[UpdateInWorld(TargetWorld.Client)]
public partial class ClientConnectionControl : SystemBase
{
    private string m_ConnectToServerIp;
    private ushort m_GamePort;

    protected override void OnCreate()
    {
        // We require the component to be created before OnUpdate runs
        RequireSingletonForUpdate<InitializeClientComponent>();

    }

    protected override void OnUpdate()
    {
        //load up data to be used OnUpdate
        var clientDataEntity = GetSingletonEntity<ClientDataComponent>();
        var clientData = EntityManager.GetComponentData<ClientDataComponent>(clientDataEntity);
        
        m_ConnectToServerIp = clientData.ConnectToServerIp.ToString();
        m_GamePort = clientData.GamePort;

        // As soon as this runs, the component is destroyed so it doesn't happen twice
        EntityManager.DestroyEntity(GetSingletonEntity<InitializeClientComponent>());

        NetworkEndPoint ep = NetworkEndPoint.Parse(m_ConnectToServerIp, m_GamePort);
        World.GetExistingSystem<NetworkStreamReceiveSystem>().Connect(ep);
        Debug.Log("Client connecting to ip: " + m_ConnectToServerIp + " and port: " + m_GamePort.ToString());
    }
}
  • Finally let's add ClientServerInfo as the reference in ClientServerConnectionHandler (drag the ClientServerInfo GameObject into the Client Server Info field in the Client Server Connection Handler in Inspector)

  • Hit play

  • Our client and server make a connection and update ClientServerInfo

  • Finally, let's do some housekeeping and create a new folder called "Multiplayer Setup" in Scripts and Prefabs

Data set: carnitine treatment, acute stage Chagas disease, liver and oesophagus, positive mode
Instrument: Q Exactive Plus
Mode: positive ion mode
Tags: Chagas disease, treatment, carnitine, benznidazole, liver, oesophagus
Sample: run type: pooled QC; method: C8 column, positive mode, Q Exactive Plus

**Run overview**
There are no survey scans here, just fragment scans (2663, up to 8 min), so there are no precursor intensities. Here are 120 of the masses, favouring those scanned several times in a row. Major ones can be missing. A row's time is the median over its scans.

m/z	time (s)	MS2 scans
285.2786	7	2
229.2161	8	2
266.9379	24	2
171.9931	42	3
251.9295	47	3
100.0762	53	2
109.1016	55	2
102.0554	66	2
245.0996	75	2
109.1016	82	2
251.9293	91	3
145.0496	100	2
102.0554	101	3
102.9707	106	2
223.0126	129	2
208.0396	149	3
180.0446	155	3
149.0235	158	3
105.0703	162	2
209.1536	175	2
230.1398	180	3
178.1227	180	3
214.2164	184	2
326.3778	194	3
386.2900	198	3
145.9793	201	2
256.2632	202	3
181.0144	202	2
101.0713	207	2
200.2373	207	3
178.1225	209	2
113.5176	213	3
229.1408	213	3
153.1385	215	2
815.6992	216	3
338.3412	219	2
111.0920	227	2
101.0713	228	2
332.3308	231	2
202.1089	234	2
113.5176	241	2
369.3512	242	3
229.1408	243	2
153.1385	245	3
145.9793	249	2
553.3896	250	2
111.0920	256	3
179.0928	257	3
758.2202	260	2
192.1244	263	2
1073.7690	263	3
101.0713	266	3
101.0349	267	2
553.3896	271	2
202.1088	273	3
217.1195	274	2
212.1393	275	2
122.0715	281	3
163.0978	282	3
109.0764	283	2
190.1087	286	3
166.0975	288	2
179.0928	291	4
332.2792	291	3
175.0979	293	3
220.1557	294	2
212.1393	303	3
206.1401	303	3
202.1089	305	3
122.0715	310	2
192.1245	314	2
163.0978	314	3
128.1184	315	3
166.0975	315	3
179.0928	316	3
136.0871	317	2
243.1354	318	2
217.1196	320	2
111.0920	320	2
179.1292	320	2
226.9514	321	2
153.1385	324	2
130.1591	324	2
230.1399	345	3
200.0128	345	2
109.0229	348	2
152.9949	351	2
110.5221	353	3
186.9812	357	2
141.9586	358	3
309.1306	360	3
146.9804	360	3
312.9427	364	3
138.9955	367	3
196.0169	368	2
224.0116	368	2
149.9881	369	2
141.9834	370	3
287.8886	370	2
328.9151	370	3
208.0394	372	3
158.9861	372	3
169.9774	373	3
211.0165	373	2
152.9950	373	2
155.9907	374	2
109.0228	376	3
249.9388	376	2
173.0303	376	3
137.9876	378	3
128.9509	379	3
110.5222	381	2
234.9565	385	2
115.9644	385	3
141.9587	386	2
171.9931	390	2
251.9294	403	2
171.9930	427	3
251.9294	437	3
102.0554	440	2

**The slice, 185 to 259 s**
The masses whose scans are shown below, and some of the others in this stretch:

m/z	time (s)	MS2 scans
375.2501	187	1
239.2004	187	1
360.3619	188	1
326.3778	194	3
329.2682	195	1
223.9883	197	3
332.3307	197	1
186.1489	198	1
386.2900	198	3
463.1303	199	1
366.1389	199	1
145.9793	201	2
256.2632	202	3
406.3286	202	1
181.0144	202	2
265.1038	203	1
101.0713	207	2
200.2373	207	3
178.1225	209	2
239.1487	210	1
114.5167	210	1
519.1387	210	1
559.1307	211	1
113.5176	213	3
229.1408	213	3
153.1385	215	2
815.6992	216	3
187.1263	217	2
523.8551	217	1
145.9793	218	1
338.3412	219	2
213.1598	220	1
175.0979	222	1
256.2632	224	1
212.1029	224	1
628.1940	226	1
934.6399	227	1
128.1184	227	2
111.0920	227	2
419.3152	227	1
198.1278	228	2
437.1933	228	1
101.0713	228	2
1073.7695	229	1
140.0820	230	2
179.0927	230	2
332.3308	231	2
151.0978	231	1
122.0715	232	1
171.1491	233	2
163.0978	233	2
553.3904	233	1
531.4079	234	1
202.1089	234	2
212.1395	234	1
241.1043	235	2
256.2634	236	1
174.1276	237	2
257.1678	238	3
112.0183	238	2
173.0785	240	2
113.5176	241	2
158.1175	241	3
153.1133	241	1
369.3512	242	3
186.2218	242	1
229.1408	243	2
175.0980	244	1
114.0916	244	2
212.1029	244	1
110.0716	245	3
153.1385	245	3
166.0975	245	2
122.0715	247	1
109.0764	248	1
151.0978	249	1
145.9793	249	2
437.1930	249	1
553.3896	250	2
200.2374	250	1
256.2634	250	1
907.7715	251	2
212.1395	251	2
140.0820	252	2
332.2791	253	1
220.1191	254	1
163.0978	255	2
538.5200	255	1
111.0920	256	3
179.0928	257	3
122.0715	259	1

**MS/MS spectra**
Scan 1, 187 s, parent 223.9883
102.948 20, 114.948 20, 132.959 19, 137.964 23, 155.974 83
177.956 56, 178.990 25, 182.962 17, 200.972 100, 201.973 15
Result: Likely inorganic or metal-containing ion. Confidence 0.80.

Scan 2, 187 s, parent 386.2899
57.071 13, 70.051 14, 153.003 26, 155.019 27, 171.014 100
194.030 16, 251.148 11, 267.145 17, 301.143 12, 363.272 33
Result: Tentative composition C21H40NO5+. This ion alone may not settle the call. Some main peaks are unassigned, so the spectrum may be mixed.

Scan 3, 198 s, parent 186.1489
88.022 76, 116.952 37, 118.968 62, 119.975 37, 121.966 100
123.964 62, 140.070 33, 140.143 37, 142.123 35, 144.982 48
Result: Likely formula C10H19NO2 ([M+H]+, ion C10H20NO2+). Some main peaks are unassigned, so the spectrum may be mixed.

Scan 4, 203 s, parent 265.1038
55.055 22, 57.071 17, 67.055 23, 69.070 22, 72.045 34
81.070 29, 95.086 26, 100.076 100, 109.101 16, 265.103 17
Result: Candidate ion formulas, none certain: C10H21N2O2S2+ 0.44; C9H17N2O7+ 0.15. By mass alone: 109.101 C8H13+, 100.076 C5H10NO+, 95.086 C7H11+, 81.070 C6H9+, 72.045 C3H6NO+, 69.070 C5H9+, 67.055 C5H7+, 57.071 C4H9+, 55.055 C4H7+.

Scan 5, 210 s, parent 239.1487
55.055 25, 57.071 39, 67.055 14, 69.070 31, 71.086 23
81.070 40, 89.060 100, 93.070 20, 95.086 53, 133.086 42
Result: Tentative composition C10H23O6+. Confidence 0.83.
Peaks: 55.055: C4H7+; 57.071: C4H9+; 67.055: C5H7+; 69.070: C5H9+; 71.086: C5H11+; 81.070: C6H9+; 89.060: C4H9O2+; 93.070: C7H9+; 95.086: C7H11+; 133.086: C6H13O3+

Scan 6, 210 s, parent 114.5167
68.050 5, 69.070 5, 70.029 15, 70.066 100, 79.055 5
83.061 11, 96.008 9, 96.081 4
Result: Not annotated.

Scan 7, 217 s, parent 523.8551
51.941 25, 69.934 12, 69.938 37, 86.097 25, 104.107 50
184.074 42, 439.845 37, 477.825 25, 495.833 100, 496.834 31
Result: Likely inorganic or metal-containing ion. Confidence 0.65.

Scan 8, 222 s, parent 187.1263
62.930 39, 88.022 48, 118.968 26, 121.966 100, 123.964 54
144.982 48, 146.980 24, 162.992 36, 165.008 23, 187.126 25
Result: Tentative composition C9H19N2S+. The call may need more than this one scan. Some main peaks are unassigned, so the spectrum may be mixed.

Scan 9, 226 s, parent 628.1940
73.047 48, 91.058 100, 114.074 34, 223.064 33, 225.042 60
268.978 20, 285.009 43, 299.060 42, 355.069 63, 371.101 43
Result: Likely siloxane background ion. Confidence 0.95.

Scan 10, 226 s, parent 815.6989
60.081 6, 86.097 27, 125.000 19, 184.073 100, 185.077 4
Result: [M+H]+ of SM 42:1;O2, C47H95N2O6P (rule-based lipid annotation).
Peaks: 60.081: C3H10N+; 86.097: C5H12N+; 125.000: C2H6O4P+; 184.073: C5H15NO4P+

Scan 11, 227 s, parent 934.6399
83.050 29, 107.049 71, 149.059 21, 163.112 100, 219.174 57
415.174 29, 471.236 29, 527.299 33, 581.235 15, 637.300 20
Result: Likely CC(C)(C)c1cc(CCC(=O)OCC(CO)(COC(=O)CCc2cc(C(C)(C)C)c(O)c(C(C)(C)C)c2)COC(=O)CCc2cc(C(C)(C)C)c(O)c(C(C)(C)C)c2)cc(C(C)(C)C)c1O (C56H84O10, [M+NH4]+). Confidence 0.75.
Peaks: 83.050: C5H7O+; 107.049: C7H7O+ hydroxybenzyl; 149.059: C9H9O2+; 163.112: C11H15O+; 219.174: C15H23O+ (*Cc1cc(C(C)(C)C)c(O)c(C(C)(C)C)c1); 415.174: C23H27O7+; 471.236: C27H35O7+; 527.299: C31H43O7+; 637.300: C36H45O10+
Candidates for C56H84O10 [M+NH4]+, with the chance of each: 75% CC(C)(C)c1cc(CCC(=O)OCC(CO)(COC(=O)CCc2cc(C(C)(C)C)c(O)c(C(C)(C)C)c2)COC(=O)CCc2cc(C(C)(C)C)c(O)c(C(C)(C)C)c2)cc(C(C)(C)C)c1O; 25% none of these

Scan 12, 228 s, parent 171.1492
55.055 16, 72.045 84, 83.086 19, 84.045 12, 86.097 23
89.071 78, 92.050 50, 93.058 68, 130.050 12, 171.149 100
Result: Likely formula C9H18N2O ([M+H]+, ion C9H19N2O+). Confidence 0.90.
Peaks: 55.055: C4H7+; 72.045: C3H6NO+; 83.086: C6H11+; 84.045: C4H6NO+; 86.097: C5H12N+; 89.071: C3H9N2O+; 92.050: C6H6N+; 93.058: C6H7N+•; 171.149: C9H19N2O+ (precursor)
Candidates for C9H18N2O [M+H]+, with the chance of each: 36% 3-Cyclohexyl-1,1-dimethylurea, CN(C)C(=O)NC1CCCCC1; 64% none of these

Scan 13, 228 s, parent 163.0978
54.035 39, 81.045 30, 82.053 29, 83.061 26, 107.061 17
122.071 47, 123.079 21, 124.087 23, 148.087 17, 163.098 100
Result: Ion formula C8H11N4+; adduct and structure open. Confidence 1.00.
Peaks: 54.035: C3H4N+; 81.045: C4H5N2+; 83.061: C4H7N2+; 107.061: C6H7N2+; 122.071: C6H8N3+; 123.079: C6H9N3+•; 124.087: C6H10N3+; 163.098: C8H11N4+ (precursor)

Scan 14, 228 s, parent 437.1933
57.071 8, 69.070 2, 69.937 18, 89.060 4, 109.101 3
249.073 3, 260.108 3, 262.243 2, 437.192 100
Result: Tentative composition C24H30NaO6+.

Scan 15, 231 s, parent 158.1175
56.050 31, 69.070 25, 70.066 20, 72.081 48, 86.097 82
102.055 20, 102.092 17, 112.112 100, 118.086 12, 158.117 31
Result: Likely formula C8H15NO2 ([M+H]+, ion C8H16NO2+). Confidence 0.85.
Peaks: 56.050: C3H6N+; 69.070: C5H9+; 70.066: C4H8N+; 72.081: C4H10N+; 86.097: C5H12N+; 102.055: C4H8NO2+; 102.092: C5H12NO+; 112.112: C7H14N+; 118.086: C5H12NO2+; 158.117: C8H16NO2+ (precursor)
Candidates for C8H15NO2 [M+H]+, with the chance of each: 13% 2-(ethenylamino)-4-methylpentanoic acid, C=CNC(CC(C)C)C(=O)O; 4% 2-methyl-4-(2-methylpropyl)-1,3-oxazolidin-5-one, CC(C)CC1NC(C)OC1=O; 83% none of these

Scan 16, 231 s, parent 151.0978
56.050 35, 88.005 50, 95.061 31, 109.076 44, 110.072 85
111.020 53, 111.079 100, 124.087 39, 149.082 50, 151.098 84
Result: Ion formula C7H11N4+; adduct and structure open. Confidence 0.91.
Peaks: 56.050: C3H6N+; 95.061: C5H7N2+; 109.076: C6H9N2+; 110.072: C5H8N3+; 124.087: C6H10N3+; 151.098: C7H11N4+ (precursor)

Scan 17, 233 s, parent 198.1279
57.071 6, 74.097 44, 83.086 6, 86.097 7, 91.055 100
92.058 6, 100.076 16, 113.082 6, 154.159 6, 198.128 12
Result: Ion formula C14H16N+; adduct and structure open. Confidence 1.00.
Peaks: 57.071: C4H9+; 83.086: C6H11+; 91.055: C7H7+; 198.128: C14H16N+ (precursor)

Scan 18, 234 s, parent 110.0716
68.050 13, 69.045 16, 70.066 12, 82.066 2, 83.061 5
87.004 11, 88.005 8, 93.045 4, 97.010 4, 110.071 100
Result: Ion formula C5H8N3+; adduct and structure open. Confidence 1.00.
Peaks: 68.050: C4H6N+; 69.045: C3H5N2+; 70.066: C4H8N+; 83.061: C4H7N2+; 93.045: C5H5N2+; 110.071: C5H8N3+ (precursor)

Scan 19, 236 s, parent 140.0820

• Drag the following files into "Multiplayer Setup" folder:

    • ClientServerInfo

    • ClientLaunchObjectData

    • ServerLaunchObjectData

    • ClientServerConnectionHandler

    • ClientDataComponent

    • InitializeClientComponent

    • ServerDataComponent

    • InitializeServerComponent

    • ClientServerConnectionControl

  • No gif here, we believe in you 💪

We can now trigger a client server connection through GameObjects with LaunchObject tags

  • We created 4 new GameObjects in the scene

    • ClientServerInfo

    • ClientLaunchObject

    • ServerLaunchObject

    • ClientServerConnectionHandler

  • We created 4 new scripts

    • ClientServerInfo

    • ClientLaunchObjectData

    • ServerLaunchObjectData

    • ClientServerConnectionHandler

  • We created 4 new components

    • ClientDataComponent

    • InitializeClientComponent

    • ServerDataComponent

    • InitializeServerComponent

Github branch link:

git clone https://github.com/moetsi/Unity-DOTS-Multiplayer-XR-Sample/ git checkout 'Creating-a-Socket-Connection'